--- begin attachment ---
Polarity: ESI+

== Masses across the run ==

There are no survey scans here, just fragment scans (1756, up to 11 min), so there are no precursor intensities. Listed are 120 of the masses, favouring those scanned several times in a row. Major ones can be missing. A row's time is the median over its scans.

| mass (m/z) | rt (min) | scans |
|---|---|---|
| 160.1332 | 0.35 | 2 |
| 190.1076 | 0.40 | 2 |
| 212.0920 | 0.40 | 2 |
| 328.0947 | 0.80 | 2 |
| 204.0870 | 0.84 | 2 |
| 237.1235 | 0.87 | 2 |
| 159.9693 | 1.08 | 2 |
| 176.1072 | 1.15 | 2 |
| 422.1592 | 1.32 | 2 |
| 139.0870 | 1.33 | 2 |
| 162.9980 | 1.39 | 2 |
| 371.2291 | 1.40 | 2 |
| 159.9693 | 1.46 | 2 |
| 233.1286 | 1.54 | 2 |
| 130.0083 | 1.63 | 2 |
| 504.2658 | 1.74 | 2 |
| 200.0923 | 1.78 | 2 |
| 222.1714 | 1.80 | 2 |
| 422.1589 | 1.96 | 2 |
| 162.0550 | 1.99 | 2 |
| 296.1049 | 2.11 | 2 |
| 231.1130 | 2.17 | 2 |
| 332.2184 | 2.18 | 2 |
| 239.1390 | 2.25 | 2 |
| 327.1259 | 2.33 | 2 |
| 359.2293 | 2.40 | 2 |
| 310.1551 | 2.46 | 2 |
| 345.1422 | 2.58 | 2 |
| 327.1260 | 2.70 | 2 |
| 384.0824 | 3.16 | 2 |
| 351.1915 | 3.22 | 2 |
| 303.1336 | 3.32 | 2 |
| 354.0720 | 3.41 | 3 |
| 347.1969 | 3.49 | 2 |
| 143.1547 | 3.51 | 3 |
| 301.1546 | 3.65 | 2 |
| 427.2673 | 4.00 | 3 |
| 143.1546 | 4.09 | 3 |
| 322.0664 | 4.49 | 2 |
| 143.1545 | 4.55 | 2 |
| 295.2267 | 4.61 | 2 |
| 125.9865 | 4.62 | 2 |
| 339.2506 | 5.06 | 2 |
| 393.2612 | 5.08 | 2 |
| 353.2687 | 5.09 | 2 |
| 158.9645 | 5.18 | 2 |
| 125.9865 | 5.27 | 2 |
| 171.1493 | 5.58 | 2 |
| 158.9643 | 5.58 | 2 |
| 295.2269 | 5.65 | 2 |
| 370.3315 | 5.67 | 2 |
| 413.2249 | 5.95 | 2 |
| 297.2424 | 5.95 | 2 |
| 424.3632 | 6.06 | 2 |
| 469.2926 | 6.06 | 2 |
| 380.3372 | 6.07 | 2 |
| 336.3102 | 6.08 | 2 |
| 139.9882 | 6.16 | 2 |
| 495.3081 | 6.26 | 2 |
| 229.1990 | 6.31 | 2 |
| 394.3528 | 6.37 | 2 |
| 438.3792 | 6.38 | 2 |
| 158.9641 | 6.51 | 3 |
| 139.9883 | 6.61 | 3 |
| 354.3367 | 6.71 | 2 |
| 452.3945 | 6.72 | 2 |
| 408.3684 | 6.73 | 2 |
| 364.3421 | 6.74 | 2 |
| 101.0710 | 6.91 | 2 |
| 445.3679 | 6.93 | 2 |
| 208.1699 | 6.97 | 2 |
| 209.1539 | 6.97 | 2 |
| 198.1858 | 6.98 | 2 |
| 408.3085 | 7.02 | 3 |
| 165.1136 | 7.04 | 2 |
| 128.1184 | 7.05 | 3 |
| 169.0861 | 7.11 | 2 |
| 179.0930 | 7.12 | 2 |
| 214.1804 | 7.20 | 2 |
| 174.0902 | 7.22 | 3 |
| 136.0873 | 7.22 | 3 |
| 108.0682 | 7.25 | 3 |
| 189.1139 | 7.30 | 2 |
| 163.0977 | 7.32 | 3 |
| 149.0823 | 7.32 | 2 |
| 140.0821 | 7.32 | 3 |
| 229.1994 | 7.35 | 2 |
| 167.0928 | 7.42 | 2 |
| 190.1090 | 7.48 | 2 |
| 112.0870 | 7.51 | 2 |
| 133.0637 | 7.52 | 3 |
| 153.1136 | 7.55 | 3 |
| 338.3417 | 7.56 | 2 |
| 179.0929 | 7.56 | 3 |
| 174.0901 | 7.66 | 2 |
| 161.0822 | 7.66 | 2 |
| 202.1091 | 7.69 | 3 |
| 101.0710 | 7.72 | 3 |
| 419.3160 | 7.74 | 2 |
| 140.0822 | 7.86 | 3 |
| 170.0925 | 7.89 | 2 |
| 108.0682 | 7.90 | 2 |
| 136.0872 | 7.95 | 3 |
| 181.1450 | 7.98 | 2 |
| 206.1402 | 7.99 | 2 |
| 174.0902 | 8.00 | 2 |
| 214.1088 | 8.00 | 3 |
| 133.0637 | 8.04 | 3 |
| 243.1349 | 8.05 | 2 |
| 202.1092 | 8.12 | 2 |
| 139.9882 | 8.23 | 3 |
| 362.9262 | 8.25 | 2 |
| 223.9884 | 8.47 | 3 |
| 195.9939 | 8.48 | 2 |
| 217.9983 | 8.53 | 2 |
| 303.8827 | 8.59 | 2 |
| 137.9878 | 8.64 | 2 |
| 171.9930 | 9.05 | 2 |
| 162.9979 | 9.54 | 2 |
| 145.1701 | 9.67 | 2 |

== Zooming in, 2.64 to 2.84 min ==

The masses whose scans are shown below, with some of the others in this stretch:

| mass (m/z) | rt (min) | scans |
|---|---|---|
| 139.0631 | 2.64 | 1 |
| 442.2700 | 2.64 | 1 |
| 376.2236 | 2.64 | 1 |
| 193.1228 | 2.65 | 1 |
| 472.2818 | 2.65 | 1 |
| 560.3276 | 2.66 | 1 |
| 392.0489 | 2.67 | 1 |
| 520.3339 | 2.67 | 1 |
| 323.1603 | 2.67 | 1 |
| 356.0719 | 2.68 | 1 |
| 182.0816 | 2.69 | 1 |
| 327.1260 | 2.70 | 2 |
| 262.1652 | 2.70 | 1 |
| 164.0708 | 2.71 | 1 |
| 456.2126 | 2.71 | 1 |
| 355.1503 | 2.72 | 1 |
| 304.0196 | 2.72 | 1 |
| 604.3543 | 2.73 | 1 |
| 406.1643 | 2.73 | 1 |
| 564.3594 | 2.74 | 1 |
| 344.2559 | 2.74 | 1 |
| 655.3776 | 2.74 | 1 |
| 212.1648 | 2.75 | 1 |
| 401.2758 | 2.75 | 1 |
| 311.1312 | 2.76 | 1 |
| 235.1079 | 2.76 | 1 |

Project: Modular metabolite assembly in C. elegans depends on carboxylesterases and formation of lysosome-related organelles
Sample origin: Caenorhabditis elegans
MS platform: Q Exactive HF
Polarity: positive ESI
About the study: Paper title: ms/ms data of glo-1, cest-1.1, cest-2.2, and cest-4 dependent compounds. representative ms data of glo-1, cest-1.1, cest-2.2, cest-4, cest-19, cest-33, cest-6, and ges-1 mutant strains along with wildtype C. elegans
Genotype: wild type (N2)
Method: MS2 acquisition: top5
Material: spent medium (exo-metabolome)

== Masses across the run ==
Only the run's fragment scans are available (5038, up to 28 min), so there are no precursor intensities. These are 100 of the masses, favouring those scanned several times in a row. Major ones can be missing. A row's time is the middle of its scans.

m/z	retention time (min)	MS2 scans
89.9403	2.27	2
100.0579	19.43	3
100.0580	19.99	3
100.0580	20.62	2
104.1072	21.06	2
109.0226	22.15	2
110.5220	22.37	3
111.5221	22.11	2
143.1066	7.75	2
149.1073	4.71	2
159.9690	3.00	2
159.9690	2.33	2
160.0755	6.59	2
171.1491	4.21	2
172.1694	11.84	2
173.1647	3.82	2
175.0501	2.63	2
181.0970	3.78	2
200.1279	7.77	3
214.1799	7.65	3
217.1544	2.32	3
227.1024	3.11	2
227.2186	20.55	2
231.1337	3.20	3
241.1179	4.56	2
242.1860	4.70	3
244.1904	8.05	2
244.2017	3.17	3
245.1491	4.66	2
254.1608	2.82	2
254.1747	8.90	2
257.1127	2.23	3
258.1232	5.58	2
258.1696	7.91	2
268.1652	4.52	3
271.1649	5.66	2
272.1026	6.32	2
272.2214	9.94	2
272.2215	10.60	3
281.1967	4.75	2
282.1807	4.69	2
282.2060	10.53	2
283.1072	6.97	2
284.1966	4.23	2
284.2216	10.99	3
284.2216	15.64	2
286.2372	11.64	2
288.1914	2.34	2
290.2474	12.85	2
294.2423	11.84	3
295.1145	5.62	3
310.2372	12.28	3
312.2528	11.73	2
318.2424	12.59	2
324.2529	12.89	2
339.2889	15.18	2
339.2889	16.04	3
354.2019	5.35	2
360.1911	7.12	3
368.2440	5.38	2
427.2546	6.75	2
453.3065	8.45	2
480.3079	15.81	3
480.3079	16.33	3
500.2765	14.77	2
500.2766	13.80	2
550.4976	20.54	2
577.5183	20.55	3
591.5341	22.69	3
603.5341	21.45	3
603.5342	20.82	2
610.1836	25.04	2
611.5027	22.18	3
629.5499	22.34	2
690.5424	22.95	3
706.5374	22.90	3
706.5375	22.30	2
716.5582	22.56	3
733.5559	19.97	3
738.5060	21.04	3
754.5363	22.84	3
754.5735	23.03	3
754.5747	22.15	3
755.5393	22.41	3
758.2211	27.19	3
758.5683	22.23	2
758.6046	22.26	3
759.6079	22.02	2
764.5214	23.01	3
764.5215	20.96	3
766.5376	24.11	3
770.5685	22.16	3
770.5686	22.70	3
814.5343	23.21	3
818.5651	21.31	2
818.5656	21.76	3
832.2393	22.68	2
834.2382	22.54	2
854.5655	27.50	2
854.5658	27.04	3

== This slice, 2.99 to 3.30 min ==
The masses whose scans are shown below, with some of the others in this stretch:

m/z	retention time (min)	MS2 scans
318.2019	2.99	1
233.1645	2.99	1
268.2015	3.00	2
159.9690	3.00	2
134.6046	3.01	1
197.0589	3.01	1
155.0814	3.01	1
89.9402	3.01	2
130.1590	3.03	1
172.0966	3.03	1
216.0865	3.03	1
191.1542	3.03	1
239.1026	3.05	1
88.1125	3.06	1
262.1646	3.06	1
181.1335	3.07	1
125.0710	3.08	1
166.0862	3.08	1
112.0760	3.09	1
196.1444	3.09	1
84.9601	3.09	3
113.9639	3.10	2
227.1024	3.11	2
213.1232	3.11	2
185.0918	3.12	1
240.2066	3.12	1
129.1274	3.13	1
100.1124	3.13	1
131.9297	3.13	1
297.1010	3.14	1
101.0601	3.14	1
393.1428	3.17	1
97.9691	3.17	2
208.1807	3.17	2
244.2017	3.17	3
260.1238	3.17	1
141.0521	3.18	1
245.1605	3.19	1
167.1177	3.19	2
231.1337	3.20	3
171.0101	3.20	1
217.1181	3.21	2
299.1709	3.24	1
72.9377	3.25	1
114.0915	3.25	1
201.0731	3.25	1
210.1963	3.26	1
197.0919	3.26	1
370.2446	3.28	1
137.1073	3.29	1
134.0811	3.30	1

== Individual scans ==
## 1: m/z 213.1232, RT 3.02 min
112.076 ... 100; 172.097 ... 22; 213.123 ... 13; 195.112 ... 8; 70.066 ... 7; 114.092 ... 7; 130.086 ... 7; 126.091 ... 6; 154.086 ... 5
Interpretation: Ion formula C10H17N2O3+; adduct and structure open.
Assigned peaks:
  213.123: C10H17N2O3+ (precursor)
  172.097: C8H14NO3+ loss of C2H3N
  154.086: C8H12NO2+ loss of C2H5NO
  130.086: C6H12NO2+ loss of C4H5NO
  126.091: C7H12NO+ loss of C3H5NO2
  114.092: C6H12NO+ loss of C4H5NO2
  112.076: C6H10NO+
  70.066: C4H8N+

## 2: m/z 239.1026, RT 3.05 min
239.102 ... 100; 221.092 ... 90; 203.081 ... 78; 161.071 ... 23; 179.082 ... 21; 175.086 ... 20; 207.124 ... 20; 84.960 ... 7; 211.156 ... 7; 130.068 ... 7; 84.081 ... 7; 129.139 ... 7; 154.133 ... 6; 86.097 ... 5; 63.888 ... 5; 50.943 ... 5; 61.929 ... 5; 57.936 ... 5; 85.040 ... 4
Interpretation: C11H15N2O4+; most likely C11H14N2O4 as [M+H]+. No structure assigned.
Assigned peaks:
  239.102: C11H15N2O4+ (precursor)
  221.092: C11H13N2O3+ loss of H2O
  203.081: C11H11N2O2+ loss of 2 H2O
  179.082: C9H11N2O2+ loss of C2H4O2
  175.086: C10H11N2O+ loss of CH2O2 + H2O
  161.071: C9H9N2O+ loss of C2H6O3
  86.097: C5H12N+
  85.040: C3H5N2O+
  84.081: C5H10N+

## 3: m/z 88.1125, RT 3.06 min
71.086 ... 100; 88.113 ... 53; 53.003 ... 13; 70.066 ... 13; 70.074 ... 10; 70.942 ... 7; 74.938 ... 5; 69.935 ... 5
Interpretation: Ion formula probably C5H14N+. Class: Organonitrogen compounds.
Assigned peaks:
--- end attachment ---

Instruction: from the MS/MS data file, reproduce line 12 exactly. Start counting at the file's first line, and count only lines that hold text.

| 159.9693 | 1.08 | 2 |